591 F2d 1273 Sharon v. Commissioner of Internal Revenue

591 F.2d 1273

78-2 USTC P 9834

Joel A. SHARON and Ann L. Sharon, Petitioners,

No. 77-1324.

United States Court of Appeals,
Ninth Circuit.

Nov. 24, 1978.
Rehearing Denied Jan. 18, 1979.

Joel A. and Ann L. Sharon pro se.

Gilbert E. Andrews, Chief, Washington, D. C., Gary Allen, Atty. (argued), of Dept. of Justice, Washington, D. C., for respondent.

On Appeal from a Decision of the United States Tax Court.

Before BROWNING and CHOY, Circuit Judges, and CHRISTENSEN*, District Judge.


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The Tax Court determined Joel Sharon was not entitled to deduct expenses he incurred in maintaining an office in his home, and was not entitled to amortize expenses incurred in obtaining a college degree and a law school degree or expenses incurred in taking the California and New York bar review courses. 66 T.C. 515 (1976). The Tax Court also held it was without authority to award Sharon costs incurred in filing his Tax Court petition. We affirm.


During 1969 and 1970, Sharon set aside one room of his three-bedroom apartment for use as an office. The room was used in performing work in connection with Sharon's employment as an attorney, and with investments in property held for the production of income. It was also used for reading and reviewing professional books, journals, and other publications, and for handling personal correspondence. Occasionally the room was left open to allow use by guests when Sharon entertained a large group. Sharon kept no records on the proportion of time he used the room in connection with his employment.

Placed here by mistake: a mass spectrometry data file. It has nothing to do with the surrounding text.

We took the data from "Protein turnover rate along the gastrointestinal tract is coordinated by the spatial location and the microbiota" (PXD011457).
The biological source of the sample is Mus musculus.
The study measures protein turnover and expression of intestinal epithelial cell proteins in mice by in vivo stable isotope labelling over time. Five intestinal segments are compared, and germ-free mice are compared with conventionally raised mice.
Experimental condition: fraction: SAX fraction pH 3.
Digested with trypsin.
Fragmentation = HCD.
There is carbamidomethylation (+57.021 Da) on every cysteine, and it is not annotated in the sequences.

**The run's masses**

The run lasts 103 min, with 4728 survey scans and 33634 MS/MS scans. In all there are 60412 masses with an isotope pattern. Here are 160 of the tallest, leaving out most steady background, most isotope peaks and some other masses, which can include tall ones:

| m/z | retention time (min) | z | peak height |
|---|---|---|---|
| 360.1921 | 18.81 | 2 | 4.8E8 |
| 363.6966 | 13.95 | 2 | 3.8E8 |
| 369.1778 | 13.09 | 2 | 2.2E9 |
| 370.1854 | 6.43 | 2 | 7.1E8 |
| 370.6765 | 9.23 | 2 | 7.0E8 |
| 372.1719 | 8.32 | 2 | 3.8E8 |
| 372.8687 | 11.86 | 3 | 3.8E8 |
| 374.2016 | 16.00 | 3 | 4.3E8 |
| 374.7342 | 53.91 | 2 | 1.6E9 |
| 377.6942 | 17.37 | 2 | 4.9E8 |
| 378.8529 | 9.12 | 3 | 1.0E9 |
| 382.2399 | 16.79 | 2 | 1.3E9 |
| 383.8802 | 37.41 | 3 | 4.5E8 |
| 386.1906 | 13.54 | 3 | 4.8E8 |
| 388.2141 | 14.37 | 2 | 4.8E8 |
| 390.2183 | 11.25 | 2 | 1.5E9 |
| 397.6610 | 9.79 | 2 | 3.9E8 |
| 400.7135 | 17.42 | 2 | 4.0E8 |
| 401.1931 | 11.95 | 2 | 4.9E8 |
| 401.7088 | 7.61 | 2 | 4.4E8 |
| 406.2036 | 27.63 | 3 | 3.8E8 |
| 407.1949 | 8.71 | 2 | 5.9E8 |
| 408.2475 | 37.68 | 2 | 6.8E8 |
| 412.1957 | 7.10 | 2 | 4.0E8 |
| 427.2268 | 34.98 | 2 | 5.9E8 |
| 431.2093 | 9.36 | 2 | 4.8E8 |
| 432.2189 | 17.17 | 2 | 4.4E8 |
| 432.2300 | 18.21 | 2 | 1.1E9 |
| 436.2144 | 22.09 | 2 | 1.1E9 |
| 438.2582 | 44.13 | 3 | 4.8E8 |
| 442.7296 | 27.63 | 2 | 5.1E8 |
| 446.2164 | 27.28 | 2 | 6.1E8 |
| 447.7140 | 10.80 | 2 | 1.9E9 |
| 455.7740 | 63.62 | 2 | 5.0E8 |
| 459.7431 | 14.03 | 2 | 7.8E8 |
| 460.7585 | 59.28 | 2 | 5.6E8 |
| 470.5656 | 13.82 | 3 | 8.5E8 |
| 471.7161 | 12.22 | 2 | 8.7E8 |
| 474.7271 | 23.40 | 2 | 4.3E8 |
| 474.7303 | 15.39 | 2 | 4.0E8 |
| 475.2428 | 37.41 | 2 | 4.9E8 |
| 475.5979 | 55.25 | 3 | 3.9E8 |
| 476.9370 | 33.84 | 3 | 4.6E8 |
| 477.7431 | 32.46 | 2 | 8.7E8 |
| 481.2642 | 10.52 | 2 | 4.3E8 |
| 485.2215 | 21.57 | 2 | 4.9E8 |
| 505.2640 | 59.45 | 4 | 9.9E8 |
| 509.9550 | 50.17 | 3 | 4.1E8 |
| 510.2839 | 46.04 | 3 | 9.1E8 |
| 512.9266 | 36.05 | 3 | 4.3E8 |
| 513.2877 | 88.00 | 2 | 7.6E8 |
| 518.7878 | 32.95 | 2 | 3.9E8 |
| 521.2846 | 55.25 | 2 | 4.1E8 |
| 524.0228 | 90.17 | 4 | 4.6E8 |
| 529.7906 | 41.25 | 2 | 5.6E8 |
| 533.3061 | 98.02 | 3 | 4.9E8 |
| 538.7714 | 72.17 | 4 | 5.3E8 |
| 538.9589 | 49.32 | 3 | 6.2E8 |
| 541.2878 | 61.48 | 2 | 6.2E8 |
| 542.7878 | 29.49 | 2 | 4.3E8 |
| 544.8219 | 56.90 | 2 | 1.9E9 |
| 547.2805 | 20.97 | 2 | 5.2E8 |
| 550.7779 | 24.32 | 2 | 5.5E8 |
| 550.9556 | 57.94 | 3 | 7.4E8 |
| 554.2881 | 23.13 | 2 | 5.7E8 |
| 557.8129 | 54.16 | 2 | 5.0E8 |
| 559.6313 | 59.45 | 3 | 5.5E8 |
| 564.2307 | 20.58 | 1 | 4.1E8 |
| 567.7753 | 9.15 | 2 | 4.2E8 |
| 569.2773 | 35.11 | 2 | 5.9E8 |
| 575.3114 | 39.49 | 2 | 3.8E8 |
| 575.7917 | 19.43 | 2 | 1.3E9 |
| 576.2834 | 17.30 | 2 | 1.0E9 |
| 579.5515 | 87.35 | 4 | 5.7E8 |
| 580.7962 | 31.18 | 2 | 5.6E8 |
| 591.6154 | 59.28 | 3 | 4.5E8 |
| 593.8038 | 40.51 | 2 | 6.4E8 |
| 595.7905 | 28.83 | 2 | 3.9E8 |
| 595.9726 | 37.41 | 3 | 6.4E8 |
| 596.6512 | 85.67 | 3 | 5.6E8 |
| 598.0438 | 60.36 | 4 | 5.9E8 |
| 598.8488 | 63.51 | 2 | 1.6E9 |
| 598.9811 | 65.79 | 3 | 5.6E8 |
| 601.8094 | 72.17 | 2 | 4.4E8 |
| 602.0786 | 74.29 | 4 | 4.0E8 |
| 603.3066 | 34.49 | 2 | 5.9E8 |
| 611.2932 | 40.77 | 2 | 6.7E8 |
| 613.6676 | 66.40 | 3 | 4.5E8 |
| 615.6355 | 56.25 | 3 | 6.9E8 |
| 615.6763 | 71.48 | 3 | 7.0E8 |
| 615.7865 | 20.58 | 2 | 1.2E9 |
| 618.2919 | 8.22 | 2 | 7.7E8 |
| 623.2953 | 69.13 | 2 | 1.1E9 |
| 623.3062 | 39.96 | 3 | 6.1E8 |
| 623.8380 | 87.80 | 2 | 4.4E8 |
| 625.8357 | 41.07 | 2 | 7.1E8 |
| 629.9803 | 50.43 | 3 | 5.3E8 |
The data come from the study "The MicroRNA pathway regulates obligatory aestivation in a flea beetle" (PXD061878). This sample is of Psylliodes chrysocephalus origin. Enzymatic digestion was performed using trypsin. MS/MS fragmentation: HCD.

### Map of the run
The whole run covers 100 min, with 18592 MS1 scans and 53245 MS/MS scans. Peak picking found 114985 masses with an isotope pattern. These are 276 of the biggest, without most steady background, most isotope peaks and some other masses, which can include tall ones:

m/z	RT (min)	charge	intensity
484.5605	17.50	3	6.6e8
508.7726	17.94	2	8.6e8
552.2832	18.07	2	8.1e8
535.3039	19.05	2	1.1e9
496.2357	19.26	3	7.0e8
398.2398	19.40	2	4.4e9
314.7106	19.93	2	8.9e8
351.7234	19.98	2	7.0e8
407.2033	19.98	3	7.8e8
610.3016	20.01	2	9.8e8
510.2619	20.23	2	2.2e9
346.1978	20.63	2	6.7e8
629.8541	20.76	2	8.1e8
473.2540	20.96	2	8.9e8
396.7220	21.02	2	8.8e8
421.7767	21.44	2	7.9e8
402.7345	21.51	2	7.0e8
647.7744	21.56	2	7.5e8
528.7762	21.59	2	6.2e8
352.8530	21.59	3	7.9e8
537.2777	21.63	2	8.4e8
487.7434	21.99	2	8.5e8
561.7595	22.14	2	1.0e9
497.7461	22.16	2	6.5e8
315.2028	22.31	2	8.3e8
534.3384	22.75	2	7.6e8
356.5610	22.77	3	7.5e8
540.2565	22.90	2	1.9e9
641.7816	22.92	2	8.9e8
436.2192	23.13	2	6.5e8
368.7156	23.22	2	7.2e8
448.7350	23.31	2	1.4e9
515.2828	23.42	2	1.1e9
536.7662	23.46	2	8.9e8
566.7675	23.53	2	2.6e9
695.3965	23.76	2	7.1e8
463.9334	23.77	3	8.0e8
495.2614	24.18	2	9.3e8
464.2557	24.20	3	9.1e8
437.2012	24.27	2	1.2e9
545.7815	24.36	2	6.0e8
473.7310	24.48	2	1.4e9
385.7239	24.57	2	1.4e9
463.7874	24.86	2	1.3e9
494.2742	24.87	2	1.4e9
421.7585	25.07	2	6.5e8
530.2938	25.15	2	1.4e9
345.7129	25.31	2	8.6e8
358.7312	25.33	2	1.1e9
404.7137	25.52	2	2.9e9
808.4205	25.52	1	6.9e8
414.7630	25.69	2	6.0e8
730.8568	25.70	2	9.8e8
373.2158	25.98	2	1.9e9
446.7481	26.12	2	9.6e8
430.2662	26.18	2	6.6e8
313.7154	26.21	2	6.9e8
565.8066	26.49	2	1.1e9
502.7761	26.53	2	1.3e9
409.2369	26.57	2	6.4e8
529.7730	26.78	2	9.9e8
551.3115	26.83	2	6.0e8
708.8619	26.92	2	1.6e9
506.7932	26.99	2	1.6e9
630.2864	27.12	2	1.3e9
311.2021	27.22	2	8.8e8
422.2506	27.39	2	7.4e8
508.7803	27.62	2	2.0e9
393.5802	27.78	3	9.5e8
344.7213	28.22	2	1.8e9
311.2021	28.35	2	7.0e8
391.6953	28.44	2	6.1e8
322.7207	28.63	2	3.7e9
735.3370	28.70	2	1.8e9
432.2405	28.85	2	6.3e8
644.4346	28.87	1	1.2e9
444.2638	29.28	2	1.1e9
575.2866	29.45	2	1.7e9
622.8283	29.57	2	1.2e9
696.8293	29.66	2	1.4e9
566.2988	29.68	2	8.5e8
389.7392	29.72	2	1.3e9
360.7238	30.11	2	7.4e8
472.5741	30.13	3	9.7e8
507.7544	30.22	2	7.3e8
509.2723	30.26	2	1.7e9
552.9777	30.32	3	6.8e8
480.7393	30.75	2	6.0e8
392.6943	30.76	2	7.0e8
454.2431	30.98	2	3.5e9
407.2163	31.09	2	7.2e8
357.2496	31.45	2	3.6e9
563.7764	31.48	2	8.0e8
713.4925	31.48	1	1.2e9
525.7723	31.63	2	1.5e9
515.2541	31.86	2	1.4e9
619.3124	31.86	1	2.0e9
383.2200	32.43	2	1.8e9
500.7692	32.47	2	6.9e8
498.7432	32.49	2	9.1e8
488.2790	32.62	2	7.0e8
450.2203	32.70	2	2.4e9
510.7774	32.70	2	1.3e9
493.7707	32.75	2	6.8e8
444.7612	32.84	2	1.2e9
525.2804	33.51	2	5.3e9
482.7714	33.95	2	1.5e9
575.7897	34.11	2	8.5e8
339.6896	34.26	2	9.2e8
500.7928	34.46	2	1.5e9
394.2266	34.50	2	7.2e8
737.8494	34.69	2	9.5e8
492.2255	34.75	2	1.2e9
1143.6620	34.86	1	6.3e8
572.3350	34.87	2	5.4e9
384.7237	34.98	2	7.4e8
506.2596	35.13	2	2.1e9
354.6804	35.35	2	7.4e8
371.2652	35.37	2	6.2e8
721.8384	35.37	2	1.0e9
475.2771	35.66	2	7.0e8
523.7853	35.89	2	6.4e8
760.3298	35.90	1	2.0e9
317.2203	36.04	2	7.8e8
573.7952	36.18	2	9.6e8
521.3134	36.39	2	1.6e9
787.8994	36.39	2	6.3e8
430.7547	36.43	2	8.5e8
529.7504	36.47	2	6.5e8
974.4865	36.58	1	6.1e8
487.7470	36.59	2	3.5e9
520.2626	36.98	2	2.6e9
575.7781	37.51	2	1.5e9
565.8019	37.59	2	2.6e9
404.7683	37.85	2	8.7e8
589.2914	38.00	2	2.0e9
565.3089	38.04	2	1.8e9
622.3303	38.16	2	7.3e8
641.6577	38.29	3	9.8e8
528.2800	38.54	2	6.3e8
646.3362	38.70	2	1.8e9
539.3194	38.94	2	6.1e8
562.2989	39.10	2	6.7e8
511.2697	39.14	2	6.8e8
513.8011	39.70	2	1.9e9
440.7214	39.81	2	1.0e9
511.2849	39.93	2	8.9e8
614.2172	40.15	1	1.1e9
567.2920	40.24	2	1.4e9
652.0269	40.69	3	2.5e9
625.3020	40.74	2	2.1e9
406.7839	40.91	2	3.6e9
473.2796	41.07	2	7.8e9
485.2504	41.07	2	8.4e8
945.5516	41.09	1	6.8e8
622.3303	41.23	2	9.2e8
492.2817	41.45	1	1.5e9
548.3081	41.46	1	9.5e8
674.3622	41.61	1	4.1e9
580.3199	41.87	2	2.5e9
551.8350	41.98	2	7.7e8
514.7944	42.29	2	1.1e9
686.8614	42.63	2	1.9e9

Sharon's employer did not require him to maintain an office at home and provided him with keys to his downtown office so he could work there after normal hours. Sharon, however, found it more convenient to work at home. If he stayed late at the office he had to eat at a restaurant. In addition, the trip home was more difficult; trains and buses ran less frequently, and his wife could not meet him with the car at the train station.


We agree with the Commissioner and the Tax Court that, in these circumstances, Sharon's expenses were personal and therefore nondeductible under section 262 of the Internal Revenue Code. Bodzin v. Commissioner, 509 F.2d 679 (4th Cir. 1975). See Commissioner v. Idaho Power Co., 418 U.S. 1, 17, 94 S.Ct. 2757, 41 L.Ed.2d 535 (1974). Sharon was not required to maintain a home office because of the nature of his employment or because there was not adequate space at the employer's place of business. Compare Richard Keith Johnson, 41 T.C.M. (P-H) 983 (1972); Christopher A. Rafferty, 40 T.C.M. (P-H) 887 (1971); Herman E. Bischoff, 35 T.C.M. (P-H) 603 (1966). Nor did logistical problems peculiar to Sharon's duties necessitate the home office, Compare Newi v. Commissioner, 432 F.2d 998, 1000 (2d Cir. 1970)1; rather, the home arrangement was adopted by Sharon to make working in the evenings more pleasant and convenient.


In the Tax Court, Sharon argued he should be permitted to deduct the cost of his college and law degrees, bar review courses, bar exam and court-admittance fees, and related expenses as business expenses, or to amortize the expenditures under section 167 as costs of obtaining a capital asset (his license to practice law) used in his trade or business. The Tax Court held none of the expenditures were deductible business expenses, and that Sharon could amortize the cost of his bar fees but not his educational expenses or the cost of is bar review courses. 66 T.C. at 525-30. The Tax Court also held that he could amortize his court-admittance fees. Id. at 530-32. On this appeal Sharon argues that he is entitled to amortization of the costs of the college and law degrees and bar review courses. He abandons the argument that he is entitled to deduct his educational expenses as business expenses under section 162.